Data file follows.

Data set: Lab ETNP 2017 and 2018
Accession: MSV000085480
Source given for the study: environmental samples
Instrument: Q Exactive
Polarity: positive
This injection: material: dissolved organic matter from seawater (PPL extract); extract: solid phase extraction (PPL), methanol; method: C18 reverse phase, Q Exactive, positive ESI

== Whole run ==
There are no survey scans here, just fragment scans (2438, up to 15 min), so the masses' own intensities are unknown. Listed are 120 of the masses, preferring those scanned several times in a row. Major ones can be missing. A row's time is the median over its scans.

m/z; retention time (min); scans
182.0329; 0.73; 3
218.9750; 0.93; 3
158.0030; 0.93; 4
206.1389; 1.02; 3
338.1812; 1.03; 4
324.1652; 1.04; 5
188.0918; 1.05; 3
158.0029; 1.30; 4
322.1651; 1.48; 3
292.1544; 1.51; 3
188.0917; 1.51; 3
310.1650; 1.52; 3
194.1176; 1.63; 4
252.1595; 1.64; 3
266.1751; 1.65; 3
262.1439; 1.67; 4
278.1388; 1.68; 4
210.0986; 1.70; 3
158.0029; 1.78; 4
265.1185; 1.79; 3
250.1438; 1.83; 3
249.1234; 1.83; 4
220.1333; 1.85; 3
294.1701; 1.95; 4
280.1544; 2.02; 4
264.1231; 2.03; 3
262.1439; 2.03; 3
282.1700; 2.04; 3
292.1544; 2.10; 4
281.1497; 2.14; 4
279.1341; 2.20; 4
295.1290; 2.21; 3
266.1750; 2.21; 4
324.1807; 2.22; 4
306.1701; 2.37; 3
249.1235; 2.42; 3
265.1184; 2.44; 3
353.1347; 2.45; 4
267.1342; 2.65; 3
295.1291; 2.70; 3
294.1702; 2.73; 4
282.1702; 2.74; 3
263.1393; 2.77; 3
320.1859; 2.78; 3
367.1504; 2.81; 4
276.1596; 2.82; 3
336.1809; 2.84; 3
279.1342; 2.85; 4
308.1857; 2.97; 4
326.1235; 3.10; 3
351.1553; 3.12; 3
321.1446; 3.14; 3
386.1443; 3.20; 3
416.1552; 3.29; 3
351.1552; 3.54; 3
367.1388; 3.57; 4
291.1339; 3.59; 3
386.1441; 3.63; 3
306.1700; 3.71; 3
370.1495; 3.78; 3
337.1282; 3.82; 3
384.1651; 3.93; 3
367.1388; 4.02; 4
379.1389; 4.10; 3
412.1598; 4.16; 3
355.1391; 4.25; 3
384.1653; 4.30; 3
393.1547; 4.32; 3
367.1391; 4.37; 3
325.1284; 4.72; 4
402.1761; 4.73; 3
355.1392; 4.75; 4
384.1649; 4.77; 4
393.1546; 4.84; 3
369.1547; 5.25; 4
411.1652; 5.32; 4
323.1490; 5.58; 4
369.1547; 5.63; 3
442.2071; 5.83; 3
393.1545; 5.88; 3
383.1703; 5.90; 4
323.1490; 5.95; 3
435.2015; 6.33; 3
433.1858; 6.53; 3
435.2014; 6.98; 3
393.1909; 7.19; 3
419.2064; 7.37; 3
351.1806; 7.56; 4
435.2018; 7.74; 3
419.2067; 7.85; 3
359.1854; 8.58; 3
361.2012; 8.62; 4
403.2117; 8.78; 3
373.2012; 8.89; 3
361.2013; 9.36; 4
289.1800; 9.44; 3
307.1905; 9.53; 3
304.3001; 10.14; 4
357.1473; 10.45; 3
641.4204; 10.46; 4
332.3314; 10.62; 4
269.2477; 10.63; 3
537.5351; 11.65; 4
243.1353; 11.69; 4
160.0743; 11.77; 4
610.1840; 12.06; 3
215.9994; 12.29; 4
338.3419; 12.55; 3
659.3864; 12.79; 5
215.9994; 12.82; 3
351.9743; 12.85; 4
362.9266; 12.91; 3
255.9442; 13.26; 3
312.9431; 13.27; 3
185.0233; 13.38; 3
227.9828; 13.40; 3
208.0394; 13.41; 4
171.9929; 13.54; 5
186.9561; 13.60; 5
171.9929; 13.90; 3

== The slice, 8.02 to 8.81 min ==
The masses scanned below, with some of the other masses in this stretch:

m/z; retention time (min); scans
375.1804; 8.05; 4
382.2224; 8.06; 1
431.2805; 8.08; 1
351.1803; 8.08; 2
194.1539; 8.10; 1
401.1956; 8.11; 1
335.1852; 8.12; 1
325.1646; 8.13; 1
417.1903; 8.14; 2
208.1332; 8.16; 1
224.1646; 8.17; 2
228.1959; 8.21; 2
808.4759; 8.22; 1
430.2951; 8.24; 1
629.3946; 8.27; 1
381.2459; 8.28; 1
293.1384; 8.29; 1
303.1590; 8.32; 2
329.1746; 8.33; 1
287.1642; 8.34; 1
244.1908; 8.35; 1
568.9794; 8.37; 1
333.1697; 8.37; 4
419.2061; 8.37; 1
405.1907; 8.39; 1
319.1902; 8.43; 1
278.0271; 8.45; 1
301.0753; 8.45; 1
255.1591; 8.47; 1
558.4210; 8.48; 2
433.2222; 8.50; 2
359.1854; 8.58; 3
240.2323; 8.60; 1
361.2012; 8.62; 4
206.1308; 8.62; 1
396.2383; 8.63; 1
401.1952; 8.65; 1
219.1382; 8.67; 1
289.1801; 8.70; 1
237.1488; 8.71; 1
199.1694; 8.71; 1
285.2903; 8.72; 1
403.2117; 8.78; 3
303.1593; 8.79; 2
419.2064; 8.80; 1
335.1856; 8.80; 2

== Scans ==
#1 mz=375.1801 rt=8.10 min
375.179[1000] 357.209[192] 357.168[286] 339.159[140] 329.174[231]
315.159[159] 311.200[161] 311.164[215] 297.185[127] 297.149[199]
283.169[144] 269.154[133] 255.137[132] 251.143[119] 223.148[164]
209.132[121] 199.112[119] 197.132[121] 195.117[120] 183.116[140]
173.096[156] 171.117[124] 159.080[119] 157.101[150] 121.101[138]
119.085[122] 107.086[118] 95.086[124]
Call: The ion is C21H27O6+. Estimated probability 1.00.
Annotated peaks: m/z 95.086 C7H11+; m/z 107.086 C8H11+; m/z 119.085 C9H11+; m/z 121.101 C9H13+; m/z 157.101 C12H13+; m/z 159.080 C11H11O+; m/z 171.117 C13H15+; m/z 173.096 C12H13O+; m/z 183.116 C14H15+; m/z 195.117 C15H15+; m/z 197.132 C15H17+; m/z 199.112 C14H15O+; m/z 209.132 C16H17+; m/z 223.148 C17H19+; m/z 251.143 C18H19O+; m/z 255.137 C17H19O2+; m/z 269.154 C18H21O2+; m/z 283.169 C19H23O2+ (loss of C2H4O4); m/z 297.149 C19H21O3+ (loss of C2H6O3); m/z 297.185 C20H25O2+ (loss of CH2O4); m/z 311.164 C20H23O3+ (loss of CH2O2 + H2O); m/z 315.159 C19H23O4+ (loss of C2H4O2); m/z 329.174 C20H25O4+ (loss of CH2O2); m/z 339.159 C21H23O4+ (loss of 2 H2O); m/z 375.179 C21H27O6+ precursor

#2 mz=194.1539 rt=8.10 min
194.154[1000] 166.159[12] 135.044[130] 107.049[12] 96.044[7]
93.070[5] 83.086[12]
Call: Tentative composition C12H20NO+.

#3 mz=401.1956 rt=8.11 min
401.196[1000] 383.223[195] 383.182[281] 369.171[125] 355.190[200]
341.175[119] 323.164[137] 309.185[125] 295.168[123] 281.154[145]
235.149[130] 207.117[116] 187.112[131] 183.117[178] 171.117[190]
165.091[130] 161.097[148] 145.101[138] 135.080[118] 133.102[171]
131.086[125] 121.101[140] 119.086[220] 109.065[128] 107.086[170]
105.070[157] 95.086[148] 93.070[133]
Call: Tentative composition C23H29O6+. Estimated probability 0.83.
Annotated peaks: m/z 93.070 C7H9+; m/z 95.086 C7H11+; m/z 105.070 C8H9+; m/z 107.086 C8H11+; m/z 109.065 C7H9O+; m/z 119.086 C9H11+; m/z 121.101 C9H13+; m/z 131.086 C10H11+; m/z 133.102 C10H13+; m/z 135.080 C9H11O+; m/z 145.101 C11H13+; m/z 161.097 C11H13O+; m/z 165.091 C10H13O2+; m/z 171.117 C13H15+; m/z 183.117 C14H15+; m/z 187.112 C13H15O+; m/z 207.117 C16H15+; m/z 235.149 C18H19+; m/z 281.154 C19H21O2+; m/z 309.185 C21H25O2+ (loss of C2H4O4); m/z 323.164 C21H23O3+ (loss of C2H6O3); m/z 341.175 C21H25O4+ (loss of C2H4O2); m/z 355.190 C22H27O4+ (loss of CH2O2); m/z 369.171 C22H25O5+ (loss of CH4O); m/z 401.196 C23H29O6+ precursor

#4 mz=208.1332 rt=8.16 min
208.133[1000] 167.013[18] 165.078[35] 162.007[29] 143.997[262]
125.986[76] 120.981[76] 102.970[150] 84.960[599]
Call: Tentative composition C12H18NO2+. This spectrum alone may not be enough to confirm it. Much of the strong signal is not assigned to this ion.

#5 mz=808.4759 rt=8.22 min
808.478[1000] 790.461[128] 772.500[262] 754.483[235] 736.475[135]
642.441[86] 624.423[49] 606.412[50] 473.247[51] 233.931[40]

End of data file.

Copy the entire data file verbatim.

Data set: Lab ETNP 2017 and 2018
Accession: MSV000085480
Source given for the study: environmental samples
Instrument: Q Exactive
Polarity: positive
This injection: material: dissolved organic matter from seawater (PPL extract); extract: solid phase extraction (PPL), methanol; method: C18 reverse phase, Q Exactive, positive ESI

== Whole run ==
There are no survey scans here, just fragment scans (2438, up to 15 min), so the masses' own intensities are unknown. Listed are 120 of the masses, preferring those scanned several times in a row. Major ones can be missing. A row's time is the median over its scans.

m/z; retention time (min); scans
182.0329; 0.73; 3
218.9750; 0.93; 3
158.0030; 0.93; 4
206.1389; 1.02; 3
338.1812; 1.03; 4
324.1652; 1.04; 5
188.0918; 1.05; 3
158.0029; 1.30; 4
322.1651; 1.48; 3
292.1544; 1.51; 3
188.0917; 1.51; 3
310.1650; 1.52; 3
194.1176; 1.63; 4
252.1595; 1.64; 3
266.1751; 1.65; 3
262.1439; 1.67; 4
278.1388; 1.68; 4
210.0986; 1.70; 3
158.0029; 1.78; 4
265.1185; 1.79; 3
250.1438; 1.83; 3
249.1234; 1.83; 4
220.1333; 1.85; 3
294.1701; 1.95; 4
280.1544; 2.02; 4
264.1231; 2.03; 3
262.1439; 2.03; 3
282.1700; 2.04; 3
292.1544; 2.10; 4
281.1497; 2.14; 4
279.1341; 2.20; 4
295.1290; 2.21; 3
266.1750; 2.21; 4
324.1807; 2.22; 4
306.1701; 2.37; 3
249.1235; 2.42; 3
265.1184; 2.44; 3
353.1347; 2.45; 4
267.1342; 2.65; 3
295.1291; 2.70; 3
294.1702; 2.73; 4
282.1702; 2.74; 3
263.1393; 2.77; 3
320.1859; 2.78; 3
367.1504; 2.81; 4
276.1596; 2.82; 3
336.1809; 2.84; 3
279.1342; 2.85; 4
308.1857; 2.97; 4
326.1235; 3.10; 3
351.1553; 3.12; 3
321.1446; 3.14; 3
386.1443; 3.20; 3
416.1552; 3.29; 3
351.1552; 3.54; 3
367.1388; 3.57; 4
291.1339; 3.59; 3
386.1441; 3.63; 3
306.1700; 3.71; 3
370.1495; 3.78; 3
337.1282; 3.82; 3
384.1651; 3.93; 3
367.1388; 4.02; 4
379.1389; 4.10; 3
412.1598; 4.16; 3
355.1391; 4.25; 3
384.1653; 4.30; 3
393.1547; 4.32; 3
367.1391; 4.37; 3
325.1284; 4.72; 4
402.1761; 4.73; 3
355.1392; 4.75; 4
384.1649; 4.77; 4
393.1546; 4.84; 3
369.1547; 5.25; 4
411.1652; 5.32; 4
323.1490; 5.58; 4
369.1547; 5.63; 3
442.2071; 5.83; 3
393.1545; 5.88; 3
383.1703; 5.90; 4
323.1490; 5.95; 3
435.2015; 6.33; 3
433.1858; 6.53; 3
435.2014; 6.98; 3
393.1909; 7.19; 3
419.2064; 7.37; 3
351.1806; 7.56; 4
435.2018; 7.74; 3
419.2067; 7.85; 3
359.1854; 8.58; 3
361.2012; 8.62; 4
403.2117; 8.78; 3
373.2012; 8.89; 3
361.2013; 9.36; 4
289.1800; 9.44; 3
307.1905; 9.53; 3
304.3001; 10.14; 4
357.1473; 10.45; 3
641.4204; 10.46; 4
332.3314; 10.62; 4
269.2477; 10.63; 3
537.5351; 11.65; 4
243.1353; 11.69; 4
160.0743; 11.77; 4
610.1840; 12.06; 3
215.9994; 12.29; 4
338.3419; 12.55; 3
659.3864; 12.79; 5
215.9994; 12.82; 3
351.9743; 12.85; 4
362.9266; 12.91; 3
255.9442; 13.26; 3
312.9431; 13.27; 3
185.0233; 13.38; 3
227.9828; 13.40; 3
208.0394; 13.41; 4
171.9929; 13.54; 5
186.9561; 13.60; 5
171.9929; 13.90; 3

== The slice, 8.02 to 8.81 min ==
The masses scanned below, with some of the other masses in this stretch:

m/z; retention time (min); scans
375.1804; 8.05; 4
382.2224; 8.06; 1
431.2805; 8.08; 1
351.1803; 8.08; 2
194.1539; 8.10; 1
401.1956; 8.11; 1
335.1852; 8.12; 1
325.1646; 8.13; 1
417.1903; 8.14; 2
208.1332; 8.16; 1
224.1646; 8.17; 2
228.1959; 8.21; 2
808.4759; 8.22; 1
430.2951; 8.24; 1
629.3946; 8.27; 1
381.2459; 8.28; 1
293.1384; 8.29; 1
303.1590; 8.32; 2
329.1746; 8.33; 1
287.1642; 8.34; 1
244.1908; 8.35; 1
568.9794; 8.37; 1
333.1697; 8.37; 4
419.2061; 8.37; 1
405.1907; 8.39; 1
319.1902; 8.43; 1
278.0271; 8.45; 1
301.0753; 8.45; 1
255.1591; 8.47; 1
558.4210; 8.48; 2
433.2222; 8.50; 2
359.1854; 8.58; 3
240.2323; 8.60; 1
361.2012; 8.62; 4
206.1308; 8.62; 1
396.2383; 8.63; 1
401.1952; 8.65; 1
219.1382; 8.67; 1
289.1801; 8.70; 1
237.1488; 8.71; 1
199.1694; 8.71; 1
285.2903; 8.72; 1
403.2117; 8.78; 3
303.1593; 8.79; 2
419.2064; 8.80; 1
335.1856; 8.80; 2

== Scans ==
#1 mz=375.1801 rt=8.10 min
375.179[1000] 357.209[192] 357.168[286] 339.159[140] 329.174[231]
315.159[159] 311.200[161] 311.164[215] 297.185[127] 297.149[199]
283.169[144] 269.154[133] 255.137[132] 251.143[119] 223.148[164]
209.132[121] 199.112[119] 197.132[121] 195.117[120] 183.116[140]
173.096[156] 171.117[124] 159.080[119] 157.101[150] 121.101[138]
119.085[122] 107.086[118] 95.086[124]
Call: The ion is C21H27O6+. Estimated probability 1.00.
Annotated peaks: m/z 95.086 C7H11+; m/z 107.086 C8H11+; m/z 119.085 C9H11+; m/z 121.101 C9H13+; m/z 157.101 C12H13+; m/z 159.080 C11H11O+; m/z 171.117 C13H15+; m/z 173.096 C12H13O+; m/z 183.116 C14H15+; m/z 195.117 C15H15+; m/z 197.132 C15H17+; m/z 199.112 C14H15O+; m/z 209.132 C16H17+; m/z 223.148 C17H19+; m/z 251.143 C18H19O+; m/z 255.137 C17H19O2+; m/z 269.154 C18H21O2+; m/z 283.169 C19H23O2+ (loss of C2H4O4); m/z 297.149 C19H21O3+ (loss of C2H6O3); m/z 297.185 C20H25O2+ (loss of CH2O4); m/z 311.164 C20H23O3+ (loss of CH2O2 + H2O); m/z 315.159 C19H23O4+ (loss of C2H4O2); m/z 329.174 C20H25O4+ (loss of CH2O2); m/z 339.159 C21H23O4+ (loss of 2 H2O); m/z 375.179 C21H27O6+ precursor

#2 mz=194.1539 rt=8.10 min
194.154[1000] 166.159[12] 135.044[130] 107.049[12] 96.044[7]
93.070[5] 83.086[12]
Call: Tentative composition C12H20NO+.

#3 mz=401.1956 rt=8.11 min
401.196[1000] 383.223[195] 383.182[281] 369.171[125] 355.190[200]
341.175[119] 323.164[137] 309.185[125] 295.168[123] 281.154[145]
235.149[130] 207.117[116] 187.112[131] 183.117[178] 171.117[190]
165.091[130] 161.097[148] 145.101[138] 135.080[118] 133.102[171]
131.086[125] 121.101[140] 119.086[220] 109.065[128] 107.086[170]
105.070[157] 95.086[148] 93.070[133]
Call: Tentative composition C23H29O6+. Estimated probability 0.83.
Annotated peaks: m/z 93.070 C7H9+; m/z 95.086 C7H11+; m/z 105.070 C8H9+; m/z 107.086 C8H11+; m/z 109.065 C7H9O+; m/z 119.086 C9H11+; m/z 121.101 C9H13+; m/z 131.086 C10H11+; m/z 133.102 C10H13+; m/z 135.080 C9H11O+; m/z 145.101 C11H13+; m/z 161.097 C11H13O+; m/z 165.091 C10H13O2+; m/z 171.117 C13H15+; m/z 183.117 C14H15+; m/z 187.112 C13H15O+; m/z 207.117 C16H15+; m/z 235.149 C18H19+; m/z 281.154 C19H21O2+; m/z 309.185 C21H25O2+ (loss of C2H4O4); m/z 323.164 C21H23O3+ (loss of C2H6O3); m/z 341.175 C21H25O4+ (loss of C2H4O2); m/z 355.190 C22H27O4+ (loss of CH2O2); m/z 369.171 C22H25O5+ (loss of CH4O); m/z 401.196 C23H29O6+ precursor

#4 mz=208.1332 rt=8.16 min
208.133[1000] 167.013[18] 165.078[35] 162.007[29] 143.997[262]
125.986[76] 120.981[76] 102.970[150] 84.960[599]
Call: Tentative composition C12H18NO2+. This spectrum alone may not be enough to confirm it. Much of the strong signal is not assigned to this ion.

#5 mz=808.4759 rt=8.22 min
808.478[1000] 790.461[128] 772.500[262] 754.483[235] 736.475[135]
642.441[86] 624.423[49] 606.412[50] 473.247[51] 233.931[40]